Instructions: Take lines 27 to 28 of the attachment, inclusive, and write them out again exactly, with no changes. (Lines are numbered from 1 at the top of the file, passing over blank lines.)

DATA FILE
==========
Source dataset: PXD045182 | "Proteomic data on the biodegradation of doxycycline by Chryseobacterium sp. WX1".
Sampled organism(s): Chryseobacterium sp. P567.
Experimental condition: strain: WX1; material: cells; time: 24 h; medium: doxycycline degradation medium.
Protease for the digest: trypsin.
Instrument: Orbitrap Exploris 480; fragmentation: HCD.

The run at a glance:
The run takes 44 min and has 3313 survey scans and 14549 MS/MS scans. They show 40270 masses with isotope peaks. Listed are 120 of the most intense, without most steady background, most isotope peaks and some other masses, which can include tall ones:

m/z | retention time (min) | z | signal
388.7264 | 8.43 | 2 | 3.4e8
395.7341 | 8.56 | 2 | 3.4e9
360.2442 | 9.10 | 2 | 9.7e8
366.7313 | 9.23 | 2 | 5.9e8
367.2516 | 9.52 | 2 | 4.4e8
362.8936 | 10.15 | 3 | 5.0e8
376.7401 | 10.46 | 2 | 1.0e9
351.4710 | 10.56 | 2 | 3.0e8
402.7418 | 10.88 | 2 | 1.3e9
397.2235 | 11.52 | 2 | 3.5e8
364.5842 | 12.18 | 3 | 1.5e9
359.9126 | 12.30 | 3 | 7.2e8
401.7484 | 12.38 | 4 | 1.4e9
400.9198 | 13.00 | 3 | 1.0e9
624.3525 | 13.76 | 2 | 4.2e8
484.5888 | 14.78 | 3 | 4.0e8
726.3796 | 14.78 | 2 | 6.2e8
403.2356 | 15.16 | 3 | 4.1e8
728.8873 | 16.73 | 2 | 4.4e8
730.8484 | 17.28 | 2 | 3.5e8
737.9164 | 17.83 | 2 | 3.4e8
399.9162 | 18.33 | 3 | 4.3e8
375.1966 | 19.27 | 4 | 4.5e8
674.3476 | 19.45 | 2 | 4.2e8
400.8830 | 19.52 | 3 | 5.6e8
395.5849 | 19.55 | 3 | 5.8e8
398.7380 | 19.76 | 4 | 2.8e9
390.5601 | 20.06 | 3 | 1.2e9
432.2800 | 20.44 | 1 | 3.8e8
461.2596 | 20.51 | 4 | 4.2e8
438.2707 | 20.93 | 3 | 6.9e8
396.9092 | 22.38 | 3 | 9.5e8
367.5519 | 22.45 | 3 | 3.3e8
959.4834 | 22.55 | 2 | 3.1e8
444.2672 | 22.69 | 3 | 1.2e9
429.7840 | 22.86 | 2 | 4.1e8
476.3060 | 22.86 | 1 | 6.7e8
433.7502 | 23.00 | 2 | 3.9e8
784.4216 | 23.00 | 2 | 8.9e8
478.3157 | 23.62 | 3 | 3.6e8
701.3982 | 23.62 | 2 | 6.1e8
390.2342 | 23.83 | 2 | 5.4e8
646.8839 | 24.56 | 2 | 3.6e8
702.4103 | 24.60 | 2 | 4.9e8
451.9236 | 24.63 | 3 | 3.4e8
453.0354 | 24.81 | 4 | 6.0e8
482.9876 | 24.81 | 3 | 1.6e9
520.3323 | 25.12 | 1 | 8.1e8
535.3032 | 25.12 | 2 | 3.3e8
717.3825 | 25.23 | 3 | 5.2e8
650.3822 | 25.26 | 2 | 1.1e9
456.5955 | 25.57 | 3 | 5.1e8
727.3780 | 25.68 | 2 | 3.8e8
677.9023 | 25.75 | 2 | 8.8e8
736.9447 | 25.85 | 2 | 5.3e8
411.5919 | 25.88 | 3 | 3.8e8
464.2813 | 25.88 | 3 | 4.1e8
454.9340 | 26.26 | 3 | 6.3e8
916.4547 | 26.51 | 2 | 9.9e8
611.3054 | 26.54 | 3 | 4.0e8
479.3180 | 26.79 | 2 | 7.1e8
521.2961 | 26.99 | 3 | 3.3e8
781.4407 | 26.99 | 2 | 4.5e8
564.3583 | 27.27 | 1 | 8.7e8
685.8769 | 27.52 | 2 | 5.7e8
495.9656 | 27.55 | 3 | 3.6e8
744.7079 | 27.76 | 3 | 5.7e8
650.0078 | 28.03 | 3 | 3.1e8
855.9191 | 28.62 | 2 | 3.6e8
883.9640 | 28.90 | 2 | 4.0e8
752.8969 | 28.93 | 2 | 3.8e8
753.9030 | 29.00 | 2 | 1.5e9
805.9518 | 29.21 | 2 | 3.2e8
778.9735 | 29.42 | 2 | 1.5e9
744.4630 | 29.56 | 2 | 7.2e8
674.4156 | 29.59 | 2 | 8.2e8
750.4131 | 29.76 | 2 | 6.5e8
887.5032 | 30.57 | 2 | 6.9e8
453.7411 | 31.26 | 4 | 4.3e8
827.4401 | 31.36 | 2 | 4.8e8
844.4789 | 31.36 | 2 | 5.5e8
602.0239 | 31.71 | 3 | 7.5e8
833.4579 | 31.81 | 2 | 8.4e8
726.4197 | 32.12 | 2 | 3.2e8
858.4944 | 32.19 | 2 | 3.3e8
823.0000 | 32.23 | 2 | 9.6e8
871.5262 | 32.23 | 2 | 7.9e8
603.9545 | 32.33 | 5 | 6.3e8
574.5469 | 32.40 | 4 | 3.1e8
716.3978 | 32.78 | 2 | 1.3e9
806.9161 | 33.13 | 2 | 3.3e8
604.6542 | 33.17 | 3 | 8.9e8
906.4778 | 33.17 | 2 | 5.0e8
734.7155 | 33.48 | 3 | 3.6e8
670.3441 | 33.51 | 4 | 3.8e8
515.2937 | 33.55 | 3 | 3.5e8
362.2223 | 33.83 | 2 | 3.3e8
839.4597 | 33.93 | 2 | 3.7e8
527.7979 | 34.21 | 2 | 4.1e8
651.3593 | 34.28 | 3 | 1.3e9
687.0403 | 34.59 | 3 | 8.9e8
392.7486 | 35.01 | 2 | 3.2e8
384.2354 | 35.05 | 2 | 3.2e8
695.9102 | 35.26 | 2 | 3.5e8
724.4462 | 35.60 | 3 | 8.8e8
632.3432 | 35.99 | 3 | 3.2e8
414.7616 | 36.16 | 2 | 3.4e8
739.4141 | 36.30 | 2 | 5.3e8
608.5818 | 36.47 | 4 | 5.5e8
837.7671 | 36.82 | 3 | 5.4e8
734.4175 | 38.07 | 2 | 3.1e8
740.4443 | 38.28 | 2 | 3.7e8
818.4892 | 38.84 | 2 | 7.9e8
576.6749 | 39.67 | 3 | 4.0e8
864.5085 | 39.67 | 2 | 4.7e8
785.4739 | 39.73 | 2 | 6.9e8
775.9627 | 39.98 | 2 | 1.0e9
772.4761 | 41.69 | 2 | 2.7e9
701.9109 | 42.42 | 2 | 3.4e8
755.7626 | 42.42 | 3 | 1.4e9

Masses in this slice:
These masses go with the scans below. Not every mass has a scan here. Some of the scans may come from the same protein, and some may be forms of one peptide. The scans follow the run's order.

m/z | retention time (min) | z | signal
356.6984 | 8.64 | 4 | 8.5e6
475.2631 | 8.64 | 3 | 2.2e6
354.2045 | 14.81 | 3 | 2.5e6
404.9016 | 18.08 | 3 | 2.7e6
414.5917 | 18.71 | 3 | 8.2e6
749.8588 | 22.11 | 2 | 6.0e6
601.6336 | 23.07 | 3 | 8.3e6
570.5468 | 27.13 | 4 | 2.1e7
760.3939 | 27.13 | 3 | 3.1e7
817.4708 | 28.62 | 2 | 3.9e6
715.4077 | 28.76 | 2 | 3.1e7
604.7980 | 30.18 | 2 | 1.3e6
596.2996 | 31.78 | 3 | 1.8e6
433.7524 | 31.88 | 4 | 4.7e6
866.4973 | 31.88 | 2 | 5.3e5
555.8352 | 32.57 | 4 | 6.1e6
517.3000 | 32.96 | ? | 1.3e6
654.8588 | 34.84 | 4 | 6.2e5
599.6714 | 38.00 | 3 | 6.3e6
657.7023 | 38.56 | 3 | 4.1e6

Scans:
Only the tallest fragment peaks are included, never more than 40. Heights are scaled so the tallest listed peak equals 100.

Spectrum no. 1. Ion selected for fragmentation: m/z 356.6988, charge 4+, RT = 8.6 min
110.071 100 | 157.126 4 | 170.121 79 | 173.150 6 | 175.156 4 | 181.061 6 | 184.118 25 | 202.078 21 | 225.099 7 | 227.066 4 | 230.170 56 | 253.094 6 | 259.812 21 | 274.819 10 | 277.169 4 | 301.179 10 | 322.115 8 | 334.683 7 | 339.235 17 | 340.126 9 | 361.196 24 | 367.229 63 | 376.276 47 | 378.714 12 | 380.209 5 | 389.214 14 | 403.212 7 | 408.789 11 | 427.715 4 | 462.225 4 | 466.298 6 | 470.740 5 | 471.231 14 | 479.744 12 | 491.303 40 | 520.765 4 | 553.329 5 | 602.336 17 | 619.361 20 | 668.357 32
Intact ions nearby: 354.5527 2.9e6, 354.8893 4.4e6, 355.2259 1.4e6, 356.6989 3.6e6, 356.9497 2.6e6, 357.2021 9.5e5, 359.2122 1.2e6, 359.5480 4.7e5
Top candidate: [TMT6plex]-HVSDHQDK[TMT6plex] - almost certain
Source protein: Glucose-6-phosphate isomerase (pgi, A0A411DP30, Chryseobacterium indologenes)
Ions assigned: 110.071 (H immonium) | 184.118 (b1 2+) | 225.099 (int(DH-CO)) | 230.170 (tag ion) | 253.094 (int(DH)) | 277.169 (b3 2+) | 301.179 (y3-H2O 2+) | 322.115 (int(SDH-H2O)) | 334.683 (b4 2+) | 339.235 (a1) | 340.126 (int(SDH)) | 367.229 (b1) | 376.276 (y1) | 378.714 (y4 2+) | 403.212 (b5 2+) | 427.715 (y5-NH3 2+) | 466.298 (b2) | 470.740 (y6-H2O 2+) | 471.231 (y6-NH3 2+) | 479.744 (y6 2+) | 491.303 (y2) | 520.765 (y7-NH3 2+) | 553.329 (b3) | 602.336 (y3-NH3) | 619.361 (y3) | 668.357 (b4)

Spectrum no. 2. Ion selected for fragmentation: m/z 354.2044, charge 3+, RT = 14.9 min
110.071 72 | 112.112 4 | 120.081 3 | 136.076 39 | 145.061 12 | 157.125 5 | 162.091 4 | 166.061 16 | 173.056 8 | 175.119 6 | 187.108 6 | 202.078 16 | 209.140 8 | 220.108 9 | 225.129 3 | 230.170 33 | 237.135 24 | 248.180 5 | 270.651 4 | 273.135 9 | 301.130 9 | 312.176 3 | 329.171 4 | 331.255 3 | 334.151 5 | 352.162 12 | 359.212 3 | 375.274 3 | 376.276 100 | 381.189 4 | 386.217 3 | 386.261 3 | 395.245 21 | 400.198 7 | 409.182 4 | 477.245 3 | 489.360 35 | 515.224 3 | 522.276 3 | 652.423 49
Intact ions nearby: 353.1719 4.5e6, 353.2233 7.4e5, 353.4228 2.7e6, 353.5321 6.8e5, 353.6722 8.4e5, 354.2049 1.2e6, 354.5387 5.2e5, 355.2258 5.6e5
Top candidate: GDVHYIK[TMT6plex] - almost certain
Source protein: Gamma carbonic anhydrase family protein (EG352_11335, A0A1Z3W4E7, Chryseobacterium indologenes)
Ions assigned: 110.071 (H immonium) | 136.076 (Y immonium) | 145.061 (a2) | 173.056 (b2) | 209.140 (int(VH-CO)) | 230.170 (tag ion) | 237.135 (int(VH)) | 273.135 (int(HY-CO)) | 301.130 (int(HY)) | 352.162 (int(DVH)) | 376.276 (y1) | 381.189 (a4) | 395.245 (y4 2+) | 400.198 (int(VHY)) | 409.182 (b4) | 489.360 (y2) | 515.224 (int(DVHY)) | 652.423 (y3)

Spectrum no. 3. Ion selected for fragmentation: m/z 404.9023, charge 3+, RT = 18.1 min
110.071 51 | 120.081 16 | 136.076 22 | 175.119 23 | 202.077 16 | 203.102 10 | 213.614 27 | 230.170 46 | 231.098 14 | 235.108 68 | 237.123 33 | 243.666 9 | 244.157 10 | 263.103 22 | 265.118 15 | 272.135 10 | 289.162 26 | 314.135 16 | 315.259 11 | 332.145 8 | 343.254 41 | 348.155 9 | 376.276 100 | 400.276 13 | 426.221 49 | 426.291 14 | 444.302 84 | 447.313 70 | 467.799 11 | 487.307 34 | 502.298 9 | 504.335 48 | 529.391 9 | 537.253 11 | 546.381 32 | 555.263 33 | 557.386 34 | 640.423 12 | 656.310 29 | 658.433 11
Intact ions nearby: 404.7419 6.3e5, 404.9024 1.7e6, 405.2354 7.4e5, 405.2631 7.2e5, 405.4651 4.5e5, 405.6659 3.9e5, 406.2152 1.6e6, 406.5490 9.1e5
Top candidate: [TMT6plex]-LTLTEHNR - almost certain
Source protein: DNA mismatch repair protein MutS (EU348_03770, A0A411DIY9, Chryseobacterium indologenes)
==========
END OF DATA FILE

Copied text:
728.8873 | 16.73 | 2 | 4.4e8
730.8484 | 17.28 | 2 | 3.5e8